Most migraine sufferers reported a range of symptoms other than pain including photophobia (overall 82%; female 84%; male 77%) and phonophobia (overall 78%; female 79%; male 73%). More than half (59%) of migraine sufferers reported nausea that accompanies their migraine headache more than half of the time (female 62%; male 47%), while only a small proportion reported vomiting.
Most subjects reported one to two migraine attacks per month. The duration of an untreated attack varies considerably by gender. Among females, approximately 71% of attacks last longer than 24 hours. In contrast, 48% of males reported attacks that last longer than 24 hours. These results are comparable to the results of previous studies (Stewart et al. 1992, 1994; Lipton and Stewart 1993).
There have been at least three population-based studies of health related quality of life (HRQoL) in migraine cases versus controls (Terwindt et al. 1998; Lipton et al. 1999a; Steiner et al. 1999). In all of these studies, migraine sufferers had substantially lower HRQoL relative to population controls. In addition, HRQoL was inversely related to attack frequency and disability (Terwindt et al. 1998; Lipton et al. 1999a). One clinic-based study (Osterhaus et al. 1994) found that migraine sufferers have HRQoL scores similar to patients with osteoarthritis, hypertension, or diabetes. However, HRQoL measured in clinic-based samples may differ from that of migraine sufferers in the community. In addition, many studies conducted in clinic-based samples lack a contemporaneous control group derived from the same source population or sample (e.g., neurology clinic).
Economic Impact of Migraine Headache
The direct costs of migraine care may include outpatient visits, hospitalization, the use of emergency department services, the cost of prescriptions and diagnostic tests, as well as other treatments. For migraine, most of the direct costs are due to outpatient visits and the cost of prescription medications, rather than hospitalization (Stang and Osterhaus 1993; Clouse and Osterhaus 1994), or are due to the use of emergency department services (Celentano et al. 1992; Edmeads et al. 1993; Clouse and Osterhaus 1994).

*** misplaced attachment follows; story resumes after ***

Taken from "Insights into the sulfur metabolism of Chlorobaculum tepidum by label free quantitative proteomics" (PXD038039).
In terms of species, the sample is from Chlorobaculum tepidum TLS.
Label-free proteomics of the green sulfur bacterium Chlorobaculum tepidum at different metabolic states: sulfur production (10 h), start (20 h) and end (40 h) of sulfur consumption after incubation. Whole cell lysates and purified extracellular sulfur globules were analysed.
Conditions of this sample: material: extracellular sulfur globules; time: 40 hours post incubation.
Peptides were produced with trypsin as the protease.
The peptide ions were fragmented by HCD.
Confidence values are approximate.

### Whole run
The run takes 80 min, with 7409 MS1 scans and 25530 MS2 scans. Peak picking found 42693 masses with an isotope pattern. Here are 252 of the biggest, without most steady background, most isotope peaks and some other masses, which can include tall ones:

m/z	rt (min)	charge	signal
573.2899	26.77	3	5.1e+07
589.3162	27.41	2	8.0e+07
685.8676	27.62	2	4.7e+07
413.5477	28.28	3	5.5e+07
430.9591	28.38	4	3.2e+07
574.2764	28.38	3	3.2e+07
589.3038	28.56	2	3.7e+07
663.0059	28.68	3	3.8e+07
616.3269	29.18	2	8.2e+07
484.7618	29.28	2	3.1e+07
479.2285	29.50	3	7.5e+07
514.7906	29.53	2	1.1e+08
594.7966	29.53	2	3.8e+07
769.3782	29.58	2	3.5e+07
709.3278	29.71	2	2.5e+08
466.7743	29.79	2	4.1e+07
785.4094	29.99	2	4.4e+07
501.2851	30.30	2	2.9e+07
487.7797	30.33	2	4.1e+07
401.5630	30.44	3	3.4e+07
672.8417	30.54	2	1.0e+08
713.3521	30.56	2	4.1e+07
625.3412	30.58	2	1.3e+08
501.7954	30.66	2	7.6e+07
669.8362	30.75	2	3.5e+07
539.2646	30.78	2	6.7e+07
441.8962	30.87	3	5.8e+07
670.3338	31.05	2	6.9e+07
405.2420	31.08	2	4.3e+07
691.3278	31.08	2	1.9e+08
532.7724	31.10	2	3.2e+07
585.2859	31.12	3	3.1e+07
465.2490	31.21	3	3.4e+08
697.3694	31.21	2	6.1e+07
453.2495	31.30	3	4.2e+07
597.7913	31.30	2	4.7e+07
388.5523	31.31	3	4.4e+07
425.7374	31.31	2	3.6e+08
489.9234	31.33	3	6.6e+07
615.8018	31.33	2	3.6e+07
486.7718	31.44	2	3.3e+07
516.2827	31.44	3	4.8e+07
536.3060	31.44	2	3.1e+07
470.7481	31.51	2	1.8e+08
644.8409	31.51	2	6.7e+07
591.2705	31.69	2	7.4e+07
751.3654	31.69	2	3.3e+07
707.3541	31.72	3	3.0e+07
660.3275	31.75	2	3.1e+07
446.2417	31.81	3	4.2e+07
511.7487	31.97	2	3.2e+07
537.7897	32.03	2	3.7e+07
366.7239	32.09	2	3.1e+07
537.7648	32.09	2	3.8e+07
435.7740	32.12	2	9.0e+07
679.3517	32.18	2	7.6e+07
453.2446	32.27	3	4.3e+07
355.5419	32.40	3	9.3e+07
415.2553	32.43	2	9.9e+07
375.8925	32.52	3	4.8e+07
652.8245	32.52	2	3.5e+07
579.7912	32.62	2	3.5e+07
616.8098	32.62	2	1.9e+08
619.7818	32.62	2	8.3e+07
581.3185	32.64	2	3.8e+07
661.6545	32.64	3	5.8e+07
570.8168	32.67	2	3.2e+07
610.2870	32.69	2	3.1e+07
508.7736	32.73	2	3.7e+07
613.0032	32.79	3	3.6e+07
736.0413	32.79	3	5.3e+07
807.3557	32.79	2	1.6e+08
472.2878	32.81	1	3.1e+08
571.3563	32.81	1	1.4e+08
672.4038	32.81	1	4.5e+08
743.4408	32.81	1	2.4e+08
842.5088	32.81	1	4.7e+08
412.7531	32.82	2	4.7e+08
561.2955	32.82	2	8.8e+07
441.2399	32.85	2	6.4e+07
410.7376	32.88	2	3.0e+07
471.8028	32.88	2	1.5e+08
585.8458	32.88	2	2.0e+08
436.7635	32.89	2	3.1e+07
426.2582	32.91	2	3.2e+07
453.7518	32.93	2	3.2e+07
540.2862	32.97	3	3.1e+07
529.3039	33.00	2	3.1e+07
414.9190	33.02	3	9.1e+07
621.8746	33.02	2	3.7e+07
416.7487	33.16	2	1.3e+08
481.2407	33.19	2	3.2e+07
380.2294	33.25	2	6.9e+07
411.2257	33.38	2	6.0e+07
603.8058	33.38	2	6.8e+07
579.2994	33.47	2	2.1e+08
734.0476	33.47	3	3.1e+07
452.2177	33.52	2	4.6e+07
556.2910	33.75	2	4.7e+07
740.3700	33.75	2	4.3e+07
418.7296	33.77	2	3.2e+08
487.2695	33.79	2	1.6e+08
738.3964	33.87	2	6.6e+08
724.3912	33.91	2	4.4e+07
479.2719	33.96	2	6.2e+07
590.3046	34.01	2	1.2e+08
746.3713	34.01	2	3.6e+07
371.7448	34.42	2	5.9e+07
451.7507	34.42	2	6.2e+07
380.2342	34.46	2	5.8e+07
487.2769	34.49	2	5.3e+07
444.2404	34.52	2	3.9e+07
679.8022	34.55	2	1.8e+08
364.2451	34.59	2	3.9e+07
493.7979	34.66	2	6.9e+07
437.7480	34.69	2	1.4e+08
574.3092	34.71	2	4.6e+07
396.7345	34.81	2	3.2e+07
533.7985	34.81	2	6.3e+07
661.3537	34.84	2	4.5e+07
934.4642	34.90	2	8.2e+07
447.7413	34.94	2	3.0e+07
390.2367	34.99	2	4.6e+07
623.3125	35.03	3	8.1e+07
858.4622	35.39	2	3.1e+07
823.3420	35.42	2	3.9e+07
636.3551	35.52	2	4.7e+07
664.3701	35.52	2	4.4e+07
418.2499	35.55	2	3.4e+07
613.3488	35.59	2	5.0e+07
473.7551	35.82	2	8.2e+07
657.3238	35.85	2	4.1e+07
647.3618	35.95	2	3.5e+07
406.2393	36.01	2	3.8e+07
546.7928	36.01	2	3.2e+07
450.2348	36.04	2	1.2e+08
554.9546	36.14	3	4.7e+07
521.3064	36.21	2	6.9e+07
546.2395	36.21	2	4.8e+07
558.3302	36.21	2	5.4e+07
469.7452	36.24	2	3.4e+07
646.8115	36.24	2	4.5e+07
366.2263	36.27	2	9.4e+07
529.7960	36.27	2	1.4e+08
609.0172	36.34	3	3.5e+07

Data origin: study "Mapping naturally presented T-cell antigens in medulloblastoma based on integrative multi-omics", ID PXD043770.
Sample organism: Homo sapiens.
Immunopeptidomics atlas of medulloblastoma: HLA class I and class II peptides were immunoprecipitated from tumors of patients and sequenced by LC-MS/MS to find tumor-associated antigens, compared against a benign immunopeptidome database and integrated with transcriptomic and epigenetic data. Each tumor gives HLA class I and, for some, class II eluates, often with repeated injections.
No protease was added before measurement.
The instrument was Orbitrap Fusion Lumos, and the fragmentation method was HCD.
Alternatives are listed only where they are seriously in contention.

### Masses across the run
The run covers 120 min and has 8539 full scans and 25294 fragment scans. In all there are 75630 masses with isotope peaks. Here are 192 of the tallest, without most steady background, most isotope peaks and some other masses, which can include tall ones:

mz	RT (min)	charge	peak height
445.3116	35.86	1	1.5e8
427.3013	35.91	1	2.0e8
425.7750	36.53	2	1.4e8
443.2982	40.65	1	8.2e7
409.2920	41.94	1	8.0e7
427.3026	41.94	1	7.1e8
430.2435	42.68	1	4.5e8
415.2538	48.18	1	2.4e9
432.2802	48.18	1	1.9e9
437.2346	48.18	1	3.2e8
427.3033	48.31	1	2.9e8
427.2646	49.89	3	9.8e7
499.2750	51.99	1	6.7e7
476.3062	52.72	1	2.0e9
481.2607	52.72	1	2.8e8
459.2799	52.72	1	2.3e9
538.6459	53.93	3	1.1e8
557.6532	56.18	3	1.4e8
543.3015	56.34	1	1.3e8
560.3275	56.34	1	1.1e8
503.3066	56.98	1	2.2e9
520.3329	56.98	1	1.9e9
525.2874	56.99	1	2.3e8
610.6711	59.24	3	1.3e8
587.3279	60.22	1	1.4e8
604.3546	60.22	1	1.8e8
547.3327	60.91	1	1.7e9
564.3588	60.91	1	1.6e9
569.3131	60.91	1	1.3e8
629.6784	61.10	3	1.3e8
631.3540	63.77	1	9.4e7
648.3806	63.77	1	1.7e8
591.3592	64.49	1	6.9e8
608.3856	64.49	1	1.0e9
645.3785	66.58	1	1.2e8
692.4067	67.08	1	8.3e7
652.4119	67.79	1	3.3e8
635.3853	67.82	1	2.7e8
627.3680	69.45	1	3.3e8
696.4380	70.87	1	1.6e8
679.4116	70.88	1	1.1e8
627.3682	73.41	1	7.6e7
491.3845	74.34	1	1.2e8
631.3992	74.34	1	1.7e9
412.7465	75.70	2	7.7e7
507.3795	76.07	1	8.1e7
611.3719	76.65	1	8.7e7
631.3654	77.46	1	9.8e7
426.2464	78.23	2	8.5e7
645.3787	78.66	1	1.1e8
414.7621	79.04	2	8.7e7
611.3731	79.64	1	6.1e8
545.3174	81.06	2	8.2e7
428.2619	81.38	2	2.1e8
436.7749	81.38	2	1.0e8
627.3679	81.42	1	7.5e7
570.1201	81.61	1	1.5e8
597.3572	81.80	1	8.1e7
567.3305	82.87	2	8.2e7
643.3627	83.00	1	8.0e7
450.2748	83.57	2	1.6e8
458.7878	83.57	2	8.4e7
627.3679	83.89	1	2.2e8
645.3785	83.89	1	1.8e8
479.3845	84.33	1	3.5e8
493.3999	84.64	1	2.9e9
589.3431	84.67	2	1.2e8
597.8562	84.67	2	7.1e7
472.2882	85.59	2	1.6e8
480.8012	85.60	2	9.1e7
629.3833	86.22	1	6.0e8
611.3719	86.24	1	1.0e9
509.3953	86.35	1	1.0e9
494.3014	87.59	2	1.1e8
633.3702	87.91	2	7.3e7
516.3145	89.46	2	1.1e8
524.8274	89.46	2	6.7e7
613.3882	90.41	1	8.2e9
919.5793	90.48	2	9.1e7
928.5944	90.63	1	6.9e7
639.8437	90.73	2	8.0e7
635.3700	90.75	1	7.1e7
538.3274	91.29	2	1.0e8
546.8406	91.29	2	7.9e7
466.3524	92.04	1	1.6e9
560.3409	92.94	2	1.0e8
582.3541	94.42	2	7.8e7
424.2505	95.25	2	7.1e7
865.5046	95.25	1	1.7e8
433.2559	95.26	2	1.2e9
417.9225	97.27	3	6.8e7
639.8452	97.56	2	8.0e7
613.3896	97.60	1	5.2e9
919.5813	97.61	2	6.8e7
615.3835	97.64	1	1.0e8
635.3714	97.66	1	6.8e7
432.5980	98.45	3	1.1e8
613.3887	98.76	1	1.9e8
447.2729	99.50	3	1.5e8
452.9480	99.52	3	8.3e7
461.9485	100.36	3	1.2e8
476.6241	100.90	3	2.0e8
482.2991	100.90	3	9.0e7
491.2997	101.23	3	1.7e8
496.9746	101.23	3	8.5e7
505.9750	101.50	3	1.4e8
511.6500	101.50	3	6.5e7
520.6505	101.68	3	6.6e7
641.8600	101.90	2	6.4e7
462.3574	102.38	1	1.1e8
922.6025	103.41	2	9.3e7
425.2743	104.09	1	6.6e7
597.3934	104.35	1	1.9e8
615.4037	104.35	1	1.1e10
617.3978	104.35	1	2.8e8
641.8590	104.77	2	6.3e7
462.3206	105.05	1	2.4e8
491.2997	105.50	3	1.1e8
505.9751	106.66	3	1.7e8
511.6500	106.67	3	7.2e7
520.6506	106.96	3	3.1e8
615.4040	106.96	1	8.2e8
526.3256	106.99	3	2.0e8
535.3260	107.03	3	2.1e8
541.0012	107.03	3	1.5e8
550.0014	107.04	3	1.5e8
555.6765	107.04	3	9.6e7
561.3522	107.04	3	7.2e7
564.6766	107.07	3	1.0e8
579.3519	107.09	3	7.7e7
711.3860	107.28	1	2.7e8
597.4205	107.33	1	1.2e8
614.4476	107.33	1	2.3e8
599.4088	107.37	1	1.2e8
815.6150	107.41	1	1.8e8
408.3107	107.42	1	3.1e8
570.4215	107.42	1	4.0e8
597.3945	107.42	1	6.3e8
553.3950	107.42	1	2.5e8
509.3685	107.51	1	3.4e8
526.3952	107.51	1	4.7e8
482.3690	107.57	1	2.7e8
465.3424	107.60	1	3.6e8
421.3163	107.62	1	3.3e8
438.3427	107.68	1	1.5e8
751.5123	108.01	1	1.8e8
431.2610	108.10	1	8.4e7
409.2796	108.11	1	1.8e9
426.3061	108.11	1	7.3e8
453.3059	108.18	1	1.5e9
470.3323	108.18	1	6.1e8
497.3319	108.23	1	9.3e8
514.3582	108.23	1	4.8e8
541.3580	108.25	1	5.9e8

Few studies have assessed medical care for migraine in economic terms. In a population sample, Hu et al. (1999) estimated the annual costs of migraine treatment. They found that the annual treatment costs for migraine were over $1 billion, about $100 per migraine sufferer per year. These are likely to be underestimates because the figures were derived from 1994 data, and consultation and medication use have increased substantially over recent years (Lipton et al. 1999b). Clouse and Osterhaus (1994) reported similar, though slightly higher, average claim costs per member per month ($145). Since migraine sufferers are likely to have comorbid conditions, the increased costs may reflect the costs due to the treatment of migraine as well as other medical conditions.
Lost productivity time is the major determinant of the indirect economic impact of migraine. When estimating indirect costs, it is important to account not only for lost workdays due to migraine (absenteeism) but also reduced productivity while at work. Some studies have asked patients to report absenteeism or reduced production over 1 year; however, the accuracy of recall over this period is uncertain (Rasmussen et al. 1992; Stewart et al. 1996b; Schwartz et al. 1997). For some purposes, it is desirable to combine lost workdays (absenteeism) and reduced effectiveness days into an overall measure, often termed lost workday equivalent (LWDE). The (p. 328 ) LWDE equals the total days of missed work plus the number of days at work with headache multiplied by the estimated decrease in percent effectiveness for working with headache (Stewart et al. 1996b).